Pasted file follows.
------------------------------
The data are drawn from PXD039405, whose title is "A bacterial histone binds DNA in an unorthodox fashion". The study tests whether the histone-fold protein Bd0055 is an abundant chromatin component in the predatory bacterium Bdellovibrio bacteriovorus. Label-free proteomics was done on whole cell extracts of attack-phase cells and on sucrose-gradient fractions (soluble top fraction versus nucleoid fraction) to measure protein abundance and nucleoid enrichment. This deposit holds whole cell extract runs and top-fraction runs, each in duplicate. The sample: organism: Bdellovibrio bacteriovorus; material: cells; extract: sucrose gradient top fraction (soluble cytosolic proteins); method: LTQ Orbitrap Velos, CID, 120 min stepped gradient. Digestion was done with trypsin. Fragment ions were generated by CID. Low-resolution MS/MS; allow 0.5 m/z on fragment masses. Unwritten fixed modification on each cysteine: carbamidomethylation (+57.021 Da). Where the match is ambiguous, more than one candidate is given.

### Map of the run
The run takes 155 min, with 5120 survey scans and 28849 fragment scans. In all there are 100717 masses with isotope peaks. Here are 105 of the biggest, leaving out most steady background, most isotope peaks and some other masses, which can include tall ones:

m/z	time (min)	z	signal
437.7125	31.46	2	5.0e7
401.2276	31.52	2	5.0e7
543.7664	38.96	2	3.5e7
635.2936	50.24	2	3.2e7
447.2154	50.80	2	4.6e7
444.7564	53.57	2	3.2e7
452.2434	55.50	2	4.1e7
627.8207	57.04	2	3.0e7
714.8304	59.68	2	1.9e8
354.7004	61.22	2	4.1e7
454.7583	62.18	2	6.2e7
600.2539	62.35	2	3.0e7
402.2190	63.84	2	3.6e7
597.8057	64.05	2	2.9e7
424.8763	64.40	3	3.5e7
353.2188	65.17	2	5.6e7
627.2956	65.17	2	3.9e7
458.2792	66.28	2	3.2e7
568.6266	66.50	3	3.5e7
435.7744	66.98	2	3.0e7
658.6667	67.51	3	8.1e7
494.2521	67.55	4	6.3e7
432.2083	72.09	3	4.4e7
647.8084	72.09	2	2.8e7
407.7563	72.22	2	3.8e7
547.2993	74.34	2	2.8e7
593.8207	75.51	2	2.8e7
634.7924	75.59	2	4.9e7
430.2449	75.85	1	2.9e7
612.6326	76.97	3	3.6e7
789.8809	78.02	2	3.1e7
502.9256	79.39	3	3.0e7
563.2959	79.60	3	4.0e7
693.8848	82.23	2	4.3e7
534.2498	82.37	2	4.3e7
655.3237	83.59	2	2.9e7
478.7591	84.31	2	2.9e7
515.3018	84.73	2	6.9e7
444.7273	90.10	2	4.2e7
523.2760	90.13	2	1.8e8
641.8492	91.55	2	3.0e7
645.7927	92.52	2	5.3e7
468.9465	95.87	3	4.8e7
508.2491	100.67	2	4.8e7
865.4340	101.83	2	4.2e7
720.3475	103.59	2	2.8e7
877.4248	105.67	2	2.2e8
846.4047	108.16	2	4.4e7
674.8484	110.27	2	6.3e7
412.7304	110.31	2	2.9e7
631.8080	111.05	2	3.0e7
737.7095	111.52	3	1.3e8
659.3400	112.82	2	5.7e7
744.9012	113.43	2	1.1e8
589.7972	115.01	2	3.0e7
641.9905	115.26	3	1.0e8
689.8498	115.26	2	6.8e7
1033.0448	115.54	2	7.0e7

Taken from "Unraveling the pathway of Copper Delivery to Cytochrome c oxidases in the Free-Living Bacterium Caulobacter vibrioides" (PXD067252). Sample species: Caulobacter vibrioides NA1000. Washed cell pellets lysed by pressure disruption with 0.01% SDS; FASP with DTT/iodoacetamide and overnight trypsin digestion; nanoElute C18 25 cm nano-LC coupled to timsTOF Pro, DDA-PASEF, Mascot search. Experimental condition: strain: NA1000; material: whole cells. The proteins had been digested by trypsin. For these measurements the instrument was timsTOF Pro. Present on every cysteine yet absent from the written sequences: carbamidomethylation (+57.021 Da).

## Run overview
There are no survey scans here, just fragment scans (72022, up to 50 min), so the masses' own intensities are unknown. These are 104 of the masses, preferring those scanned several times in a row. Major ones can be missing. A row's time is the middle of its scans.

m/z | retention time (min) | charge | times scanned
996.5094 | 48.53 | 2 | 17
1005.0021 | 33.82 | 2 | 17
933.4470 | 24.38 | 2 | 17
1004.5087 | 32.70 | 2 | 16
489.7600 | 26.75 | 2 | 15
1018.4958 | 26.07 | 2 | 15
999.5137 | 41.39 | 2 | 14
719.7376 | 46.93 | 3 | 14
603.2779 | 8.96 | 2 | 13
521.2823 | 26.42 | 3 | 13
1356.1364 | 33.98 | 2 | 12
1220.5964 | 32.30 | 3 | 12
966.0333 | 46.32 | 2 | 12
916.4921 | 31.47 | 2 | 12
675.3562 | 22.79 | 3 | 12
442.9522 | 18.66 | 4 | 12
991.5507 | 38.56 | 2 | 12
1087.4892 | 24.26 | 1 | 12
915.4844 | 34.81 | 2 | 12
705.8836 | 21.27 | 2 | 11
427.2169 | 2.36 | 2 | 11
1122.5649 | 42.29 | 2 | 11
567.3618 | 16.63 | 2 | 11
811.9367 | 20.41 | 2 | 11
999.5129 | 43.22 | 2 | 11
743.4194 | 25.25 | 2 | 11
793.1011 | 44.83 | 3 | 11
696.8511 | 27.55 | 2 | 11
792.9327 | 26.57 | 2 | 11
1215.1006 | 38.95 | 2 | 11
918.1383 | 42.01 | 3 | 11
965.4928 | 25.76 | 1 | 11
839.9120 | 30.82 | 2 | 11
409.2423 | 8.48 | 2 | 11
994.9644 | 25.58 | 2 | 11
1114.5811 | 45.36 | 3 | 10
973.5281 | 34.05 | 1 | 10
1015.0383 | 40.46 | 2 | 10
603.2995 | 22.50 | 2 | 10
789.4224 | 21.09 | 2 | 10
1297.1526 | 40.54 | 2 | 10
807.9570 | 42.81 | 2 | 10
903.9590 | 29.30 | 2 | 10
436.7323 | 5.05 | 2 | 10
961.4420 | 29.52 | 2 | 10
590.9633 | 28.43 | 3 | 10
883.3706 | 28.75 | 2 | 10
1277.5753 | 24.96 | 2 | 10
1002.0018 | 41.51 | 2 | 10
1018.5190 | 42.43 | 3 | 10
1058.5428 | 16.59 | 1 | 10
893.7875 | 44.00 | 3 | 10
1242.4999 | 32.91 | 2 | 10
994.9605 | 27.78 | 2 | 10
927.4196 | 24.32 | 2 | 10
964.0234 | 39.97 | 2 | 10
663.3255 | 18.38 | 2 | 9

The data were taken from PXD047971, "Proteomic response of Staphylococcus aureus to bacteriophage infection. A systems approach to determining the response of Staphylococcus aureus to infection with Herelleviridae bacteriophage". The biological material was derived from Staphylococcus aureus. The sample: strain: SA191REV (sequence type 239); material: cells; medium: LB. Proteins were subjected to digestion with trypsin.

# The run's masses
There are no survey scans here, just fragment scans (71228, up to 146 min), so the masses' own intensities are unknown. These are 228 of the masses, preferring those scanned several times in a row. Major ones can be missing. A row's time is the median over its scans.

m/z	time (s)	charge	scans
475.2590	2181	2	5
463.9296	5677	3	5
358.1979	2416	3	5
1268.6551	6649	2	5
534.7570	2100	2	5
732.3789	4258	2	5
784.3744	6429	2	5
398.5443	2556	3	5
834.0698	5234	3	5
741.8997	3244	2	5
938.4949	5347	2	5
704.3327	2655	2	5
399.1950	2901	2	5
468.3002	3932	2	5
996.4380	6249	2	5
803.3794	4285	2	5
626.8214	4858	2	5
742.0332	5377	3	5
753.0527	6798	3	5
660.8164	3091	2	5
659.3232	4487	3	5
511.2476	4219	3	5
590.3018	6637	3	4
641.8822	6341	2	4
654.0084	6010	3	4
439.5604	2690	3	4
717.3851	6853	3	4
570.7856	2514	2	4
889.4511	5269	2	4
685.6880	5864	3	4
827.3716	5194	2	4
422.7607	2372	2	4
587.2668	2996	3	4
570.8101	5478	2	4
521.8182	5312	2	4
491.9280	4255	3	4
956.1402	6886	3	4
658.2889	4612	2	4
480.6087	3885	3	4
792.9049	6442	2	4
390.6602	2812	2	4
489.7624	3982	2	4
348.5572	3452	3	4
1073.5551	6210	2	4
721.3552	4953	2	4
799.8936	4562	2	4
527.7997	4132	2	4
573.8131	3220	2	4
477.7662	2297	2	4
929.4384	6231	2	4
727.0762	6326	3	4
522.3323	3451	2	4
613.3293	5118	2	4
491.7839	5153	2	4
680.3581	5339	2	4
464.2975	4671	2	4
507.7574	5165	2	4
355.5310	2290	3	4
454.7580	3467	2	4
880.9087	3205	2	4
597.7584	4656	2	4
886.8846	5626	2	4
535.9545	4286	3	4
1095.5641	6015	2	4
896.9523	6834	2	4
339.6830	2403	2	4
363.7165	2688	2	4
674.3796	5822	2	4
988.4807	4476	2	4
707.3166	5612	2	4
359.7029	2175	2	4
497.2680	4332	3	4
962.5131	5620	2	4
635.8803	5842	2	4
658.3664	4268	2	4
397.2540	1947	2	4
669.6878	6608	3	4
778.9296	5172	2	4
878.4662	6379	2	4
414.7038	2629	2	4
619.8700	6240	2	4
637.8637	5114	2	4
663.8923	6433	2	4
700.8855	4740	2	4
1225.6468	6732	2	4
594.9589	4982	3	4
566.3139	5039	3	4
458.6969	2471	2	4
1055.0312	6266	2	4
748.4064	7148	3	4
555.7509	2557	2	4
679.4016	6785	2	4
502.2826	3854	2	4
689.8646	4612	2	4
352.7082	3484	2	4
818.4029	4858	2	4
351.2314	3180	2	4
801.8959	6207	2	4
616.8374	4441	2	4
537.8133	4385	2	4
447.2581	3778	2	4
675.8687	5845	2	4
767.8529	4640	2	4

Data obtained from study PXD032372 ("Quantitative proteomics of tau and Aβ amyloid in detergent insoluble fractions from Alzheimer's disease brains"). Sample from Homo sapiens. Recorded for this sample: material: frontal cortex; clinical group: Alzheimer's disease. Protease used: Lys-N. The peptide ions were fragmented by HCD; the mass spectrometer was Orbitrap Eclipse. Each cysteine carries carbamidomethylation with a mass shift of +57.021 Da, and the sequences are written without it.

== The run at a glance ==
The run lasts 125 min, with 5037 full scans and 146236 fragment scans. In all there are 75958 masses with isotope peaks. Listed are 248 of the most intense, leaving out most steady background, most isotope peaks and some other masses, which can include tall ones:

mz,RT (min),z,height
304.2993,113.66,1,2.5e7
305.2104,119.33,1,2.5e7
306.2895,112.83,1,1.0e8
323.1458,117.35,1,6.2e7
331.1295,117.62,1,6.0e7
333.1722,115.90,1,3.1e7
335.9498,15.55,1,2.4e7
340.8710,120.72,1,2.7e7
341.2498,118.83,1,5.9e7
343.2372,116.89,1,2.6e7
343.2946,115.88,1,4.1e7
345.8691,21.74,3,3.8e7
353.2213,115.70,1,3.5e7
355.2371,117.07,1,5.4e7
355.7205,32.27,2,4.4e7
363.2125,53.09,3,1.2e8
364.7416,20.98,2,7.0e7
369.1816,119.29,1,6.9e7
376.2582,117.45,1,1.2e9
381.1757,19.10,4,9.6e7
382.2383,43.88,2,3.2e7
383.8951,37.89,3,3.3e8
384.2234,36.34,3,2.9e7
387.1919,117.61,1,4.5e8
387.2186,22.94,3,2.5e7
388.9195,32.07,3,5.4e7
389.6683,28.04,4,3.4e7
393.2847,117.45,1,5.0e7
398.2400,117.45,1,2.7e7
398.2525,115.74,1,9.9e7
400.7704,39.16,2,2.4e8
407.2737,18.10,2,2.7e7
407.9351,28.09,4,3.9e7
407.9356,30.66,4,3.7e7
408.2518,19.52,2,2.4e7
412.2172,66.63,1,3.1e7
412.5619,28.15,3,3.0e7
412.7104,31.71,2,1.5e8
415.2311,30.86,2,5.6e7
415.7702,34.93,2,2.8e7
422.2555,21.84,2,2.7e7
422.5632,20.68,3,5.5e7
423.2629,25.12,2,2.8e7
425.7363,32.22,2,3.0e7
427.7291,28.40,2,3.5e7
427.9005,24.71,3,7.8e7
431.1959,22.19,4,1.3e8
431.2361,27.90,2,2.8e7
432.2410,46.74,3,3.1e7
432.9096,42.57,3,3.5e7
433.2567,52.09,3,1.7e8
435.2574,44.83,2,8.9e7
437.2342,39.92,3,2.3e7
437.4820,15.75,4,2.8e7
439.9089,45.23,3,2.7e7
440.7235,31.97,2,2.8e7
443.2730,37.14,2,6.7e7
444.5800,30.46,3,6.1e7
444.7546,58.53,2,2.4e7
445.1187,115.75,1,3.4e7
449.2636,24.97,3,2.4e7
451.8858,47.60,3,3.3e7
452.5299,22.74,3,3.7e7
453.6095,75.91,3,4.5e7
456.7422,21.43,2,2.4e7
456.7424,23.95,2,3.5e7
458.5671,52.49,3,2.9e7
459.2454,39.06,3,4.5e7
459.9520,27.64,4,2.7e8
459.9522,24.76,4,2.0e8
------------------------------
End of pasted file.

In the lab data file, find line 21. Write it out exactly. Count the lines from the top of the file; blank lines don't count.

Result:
627.2956	65.17	2	3.9e7